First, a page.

Author ORCID Identifier

Date Available


Year of Publication


Degree Name

Doctor of Philosophy (PhD)

Document Type

Doctoral Dissertation




Molecular and Cellular Biochemistry

First Advisor

Dr. Tianyan Gao


Cancer cells are known for their ability to adapt variable metabolic programs depending on the availability of specific nutrients. Consequently, metabolic reprogramming has been increasingly recognized as a major mechanism that fuels tumorigenesis and disease progression. Here, we have investigated the role of a pro-fission factor, Dynamin-Related Protein 1 (Drp1), in promoting metabolic adaptation in colon cancer.

Our studies have shown that fatty acid (FAs) uptake alters cellular metabolic pathways in colon cancer cells to favor fatty acid oxidation through the activation of Drp1. Uptake of FAs induces mitochondrial fragmentation by promoting ERK-dependent phosphorylation of Drp1 at the S616 site, leading to enhanced Drp1 dimerization and interaction with Mitochondrial Fission Factor (MFF). Consequently, knockdown of Drp1 or MFF attenuates FA-induced mitochondrial fission. Moreover, results from the metabolic profiling analysis reveal that silencing Drp1 disrupts cellular metabolism and blocks FA-induced metabolic reprograming by inhibiting FA utilization. Functionally, Drp1 knockdown decreases Wnt/β-catenin signaling by preventing fatty acid oxidation-dependent acetylation of β-catenin. As a result, Drp1 depletion inhibits the formation of tumor organoids in vitro and xenograft tumor growth in vivo.

While investigating the role of Drp1 in regulating glucose metabolism in colon cancer, we show that silencing Drp1 induces glycogen accumulation to support cell survival. Drp1 knockdown decreases mitochondrial respiration, which results in increased glucose uptake. However, increased availability of glucose leads to glycogen accumulation rather than enhanced glycolysis in colon cancer cells. Consistently, results from GC/MS analysis of cellular metabolites show that the levels of glucose-6-phosphate, a precursor for glycogenesis, are significantly elevated in Drp1 knockdown cells whereas pyruvate and other TCA cycle metabolites remain unchanged. Mechanistically, Drp1 depletion activates AMP-activated protein kinase (AMPK) to promote the expression of glycogen synthase 1 (GYS1). Silencing GYS1 abolishes glycogen accumulation in Drp1 knockdown cells. Using Apc-derived 3D organoid model, we demonstrate that the glycogen levels are elevated in tumor organoids upon deletion of Drp1. Similarly, increased GYS1 expression and glycogen levels are detected in xenograft tumors derived from Drp1 knockdown colon cancer cells. Furthermore, increased glycogen storage allows Drp1 knockdown cells to survive glucose starvation conditions. Co-targeting glycogen phosphorylase-mediated glycogenolysis enhances the chemosensitivity of colon cancer cells to irinotecan treatment. Collectively, these results suggest that Drp1 inhibition by itself is unlikely to be sufficient to eradicate cancer cells as adaptive metabolic mechanisms are activated to sustain cell survival. However, combined inhibition of compensative metabolic pathways may enhance the efficacy of chemotherapeutic agents for colon cancer treatment.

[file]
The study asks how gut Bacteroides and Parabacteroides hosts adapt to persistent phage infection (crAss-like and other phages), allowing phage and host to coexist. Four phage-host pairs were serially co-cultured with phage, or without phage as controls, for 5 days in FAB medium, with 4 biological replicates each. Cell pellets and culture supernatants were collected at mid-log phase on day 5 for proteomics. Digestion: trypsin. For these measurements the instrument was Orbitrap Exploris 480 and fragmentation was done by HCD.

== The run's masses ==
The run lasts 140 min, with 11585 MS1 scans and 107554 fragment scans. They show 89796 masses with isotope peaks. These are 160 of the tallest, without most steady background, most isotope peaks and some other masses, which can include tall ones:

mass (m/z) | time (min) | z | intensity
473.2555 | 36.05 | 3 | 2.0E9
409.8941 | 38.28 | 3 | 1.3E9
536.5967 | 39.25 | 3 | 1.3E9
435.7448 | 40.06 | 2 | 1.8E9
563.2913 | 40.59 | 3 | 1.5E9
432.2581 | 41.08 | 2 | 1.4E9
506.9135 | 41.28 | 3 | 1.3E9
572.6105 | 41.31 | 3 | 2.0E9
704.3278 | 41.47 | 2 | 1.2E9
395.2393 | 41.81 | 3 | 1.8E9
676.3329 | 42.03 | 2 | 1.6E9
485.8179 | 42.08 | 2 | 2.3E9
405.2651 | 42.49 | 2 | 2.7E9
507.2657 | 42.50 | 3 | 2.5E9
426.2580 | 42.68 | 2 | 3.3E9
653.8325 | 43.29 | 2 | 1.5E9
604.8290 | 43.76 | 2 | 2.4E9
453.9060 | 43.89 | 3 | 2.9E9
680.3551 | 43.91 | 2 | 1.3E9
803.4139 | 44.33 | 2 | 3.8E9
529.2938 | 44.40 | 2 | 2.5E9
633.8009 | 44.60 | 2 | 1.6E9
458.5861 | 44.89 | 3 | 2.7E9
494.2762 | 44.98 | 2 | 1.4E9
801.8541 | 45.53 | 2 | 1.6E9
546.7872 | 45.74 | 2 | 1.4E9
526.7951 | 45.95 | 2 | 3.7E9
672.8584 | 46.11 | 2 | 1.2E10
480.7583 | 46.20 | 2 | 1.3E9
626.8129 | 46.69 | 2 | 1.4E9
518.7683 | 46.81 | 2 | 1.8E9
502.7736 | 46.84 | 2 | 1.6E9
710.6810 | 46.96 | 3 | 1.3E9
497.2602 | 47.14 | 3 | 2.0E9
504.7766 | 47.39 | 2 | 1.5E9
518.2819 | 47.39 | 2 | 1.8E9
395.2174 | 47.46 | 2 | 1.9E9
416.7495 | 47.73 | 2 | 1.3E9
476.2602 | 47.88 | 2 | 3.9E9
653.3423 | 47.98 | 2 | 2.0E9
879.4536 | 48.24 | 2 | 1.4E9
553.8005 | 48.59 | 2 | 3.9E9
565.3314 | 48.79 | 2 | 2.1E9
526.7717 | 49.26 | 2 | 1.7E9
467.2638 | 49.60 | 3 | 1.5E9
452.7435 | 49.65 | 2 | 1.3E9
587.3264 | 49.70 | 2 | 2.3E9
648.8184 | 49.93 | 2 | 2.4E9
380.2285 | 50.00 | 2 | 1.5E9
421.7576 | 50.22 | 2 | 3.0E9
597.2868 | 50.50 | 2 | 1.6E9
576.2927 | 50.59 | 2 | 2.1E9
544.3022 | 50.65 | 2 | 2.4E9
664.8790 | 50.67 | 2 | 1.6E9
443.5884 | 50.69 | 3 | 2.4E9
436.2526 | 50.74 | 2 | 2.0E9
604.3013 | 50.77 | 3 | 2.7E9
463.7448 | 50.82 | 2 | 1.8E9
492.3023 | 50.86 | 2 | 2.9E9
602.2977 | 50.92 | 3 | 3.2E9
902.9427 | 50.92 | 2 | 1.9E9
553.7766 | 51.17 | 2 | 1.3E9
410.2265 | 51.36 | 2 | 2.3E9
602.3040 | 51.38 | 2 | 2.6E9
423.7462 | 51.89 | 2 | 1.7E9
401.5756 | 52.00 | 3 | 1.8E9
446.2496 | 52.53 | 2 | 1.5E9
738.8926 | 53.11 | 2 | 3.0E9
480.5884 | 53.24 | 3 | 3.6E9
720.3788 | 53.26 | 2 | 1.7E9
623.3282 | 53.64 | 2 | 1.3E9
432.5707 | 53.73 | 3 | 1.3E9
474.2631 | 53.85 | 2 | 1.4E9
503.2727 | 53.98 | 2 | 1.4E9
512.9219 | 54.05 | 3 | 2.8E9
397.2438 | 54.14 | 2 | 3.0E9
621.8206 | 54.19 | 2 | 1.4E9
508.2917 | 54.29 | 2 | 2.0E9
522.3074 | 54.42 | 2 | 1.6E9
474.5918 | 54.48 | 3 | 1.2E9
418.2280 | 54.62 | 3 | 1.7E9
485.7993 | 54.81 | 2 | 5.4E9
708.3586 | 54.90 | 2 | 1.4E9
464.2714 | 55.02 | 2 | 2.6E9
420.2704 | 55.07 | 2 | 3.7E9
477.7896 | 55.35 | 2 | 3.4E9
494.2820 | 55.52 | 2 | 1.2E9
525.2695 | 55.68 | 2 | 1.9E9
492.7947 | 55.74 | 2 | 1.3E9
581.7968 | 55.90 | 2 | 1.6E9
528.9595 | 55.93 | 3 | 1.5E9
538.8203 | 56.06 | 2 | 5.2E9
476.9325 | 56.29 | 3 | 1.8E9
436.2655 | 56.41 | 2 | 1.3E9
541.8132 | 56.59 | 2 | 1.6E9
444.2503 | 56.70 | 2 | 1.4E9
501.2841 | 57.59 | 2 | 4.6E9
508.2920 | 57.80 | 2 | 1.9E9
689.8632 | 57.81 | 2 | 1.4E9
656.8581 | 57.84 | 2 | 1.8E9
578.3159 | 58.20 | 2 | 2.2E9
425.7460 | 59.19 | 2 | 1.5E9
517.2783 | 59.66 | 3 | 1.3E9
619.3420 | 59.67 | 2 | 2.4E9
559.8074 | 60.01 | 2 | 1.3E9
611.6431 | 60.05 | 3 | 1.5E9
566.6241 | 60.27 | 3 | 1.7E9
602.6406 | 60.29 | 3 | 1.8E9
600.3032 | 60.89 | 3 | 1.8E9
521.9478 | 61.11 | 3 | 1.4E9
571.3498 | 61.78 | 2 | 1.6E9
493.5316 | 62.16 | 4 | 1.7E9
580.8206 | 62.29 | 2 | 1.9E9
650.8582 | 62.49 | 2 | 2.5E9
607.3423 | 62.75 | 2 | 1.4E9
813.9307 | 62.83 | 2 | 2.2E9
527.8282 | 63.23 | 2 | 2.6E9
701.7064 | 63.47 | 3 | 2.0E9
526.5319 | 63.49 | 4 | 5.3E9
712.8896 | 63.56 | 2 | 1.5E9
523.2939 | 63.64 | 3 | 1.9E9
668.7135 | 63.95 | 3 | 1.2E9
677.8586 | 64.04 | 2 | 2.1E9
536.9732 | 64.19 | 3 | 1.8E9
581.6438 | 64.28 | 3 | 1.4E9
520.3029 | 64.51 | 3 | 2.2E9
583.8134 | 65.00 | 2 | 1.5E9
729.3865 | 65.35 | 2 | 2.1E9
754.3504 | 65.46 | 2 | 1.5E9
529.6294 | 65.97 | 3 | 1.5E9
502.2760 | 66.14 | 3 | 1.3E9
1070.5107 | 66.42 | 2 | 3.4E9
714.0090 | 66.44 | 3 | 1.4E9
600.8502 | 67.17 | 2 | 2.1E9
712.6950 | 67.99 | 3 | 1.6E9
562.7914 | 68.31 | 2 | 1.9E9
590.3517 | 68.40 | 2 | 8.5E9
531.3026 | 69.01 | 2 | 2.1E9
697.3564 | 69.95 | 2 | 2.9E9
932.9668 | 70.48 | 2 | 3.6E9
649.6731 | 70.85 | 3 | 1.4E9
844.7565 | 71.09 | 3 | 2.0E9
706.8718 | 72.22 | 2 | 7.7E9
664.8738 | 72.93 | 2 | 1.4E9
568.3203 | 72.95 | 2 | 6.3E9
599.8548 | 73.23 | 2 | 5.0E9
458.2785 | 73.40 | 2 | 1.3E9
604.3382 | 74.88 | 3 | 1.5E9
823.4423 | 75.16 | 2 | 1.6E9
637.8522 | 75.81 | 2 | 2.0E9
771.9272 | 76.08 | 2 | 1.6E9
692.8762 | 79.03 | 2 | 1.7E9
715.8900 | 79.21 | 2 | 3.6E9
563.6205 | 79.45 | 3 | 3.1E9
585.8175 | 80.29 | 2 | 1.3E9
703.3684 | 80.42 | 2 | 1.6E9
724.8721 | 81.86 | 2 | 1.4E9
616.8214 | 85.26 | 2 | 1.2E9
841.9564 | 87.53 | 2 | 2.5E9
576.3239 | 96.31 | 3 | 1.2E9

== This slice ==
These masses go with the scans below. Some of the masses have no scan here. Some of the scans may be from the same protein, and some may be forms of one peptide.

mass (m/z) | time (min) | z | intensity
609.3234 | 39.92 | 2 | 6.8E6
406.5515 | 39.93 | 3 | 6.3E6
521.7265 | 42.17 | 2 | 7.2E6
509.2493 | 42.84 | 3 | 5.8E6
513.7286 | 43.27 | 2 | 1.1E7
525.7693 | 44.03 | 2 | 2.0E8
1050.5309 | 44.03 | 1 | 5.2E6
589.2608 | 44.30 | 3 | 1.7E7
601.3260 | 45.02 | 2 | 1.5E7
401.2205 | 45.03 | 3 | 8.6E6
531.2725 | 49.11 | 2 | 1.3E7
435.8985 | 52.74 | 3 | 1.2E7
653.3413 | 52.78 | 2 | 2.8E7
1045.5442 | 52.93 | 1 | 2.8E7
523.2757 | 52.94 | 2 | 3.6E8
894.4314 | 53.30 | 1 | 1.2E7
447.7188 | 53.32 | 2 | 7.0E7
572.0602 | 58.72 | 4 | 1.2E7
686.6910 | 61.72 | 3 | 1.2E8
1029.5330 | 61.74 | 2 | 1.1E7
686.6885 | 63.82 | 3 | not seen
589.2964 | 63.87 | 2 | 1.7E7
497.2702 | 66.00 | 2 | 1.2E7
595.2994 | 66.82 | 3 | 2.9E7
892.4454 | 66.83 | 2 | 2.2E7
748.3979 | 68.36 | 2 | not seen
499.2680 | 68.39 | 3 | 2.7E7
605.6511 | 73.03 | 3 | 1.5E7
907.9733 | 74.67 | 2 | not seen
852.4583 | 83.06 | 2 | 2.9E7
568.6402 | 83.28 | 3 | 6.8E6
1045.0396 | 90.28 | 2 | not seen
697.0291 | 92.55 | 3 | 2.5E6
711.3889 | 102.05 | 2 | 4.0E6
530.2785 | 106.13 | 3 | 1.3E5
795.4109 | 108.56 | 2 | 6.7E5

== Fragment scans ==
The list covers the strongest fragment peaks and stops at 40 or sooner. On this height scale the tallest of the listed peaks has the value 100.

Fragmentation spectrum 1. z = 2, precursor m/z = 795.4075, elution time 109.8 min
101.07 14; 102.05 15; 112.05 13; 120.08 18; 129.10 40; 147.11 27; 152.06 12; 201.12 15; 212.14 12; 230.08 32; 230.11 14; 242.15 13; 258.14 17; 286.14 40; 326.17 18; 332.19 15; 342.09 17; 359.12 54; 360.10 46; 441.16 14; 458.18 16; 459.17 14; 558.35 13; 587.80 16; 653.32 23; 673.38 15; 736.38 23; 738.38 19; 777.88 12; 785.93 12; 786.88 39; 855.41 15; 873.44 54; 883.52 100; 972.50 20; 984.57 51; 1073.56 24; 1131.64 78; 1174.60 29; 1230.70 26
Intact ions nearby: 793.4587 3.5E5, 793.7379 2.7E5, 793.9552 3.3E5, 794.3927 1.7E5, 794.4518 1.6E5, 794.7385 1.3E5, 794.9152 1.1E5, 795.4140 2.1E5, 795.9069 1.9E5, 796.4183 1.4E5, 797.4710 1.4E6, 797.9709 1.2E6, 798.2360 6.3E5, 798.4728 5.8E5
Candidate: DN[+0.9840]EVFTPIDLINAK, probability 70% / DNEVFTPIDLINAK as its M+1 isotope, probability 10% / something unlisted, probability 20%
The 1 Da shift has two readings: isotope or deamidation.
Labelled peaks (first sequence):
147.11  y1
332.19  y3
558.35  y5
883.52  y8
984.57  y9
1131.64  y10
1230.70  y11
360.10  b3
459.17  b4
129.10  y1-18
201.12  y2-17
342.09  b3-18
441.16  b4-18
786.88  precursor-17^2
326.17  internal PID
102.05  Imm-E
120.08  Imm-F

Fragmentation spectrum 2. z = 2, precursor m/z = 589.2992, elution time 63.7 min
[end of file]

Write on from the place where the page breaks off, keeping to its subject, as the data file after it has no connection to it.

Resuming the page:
Taken together, our study identifies Drp1 as a key mediator that connects cellular metabolism with cancer cell signaling. By providing novel insights into the role of mitochondrial dynamics in controlling metabolic adaptations, our findings will help guide the future development of mitochondrial targeted therapies in colon cancer.

Digital Object Identifier (DOI)

Funding Information

This study was supported by the NCI Ruth L. Kirschstein Predoctoral NRSA F31 Fellowship (1F31CA260840-01) from 2021-2023.

Available for download on Thursday, July 31, 2025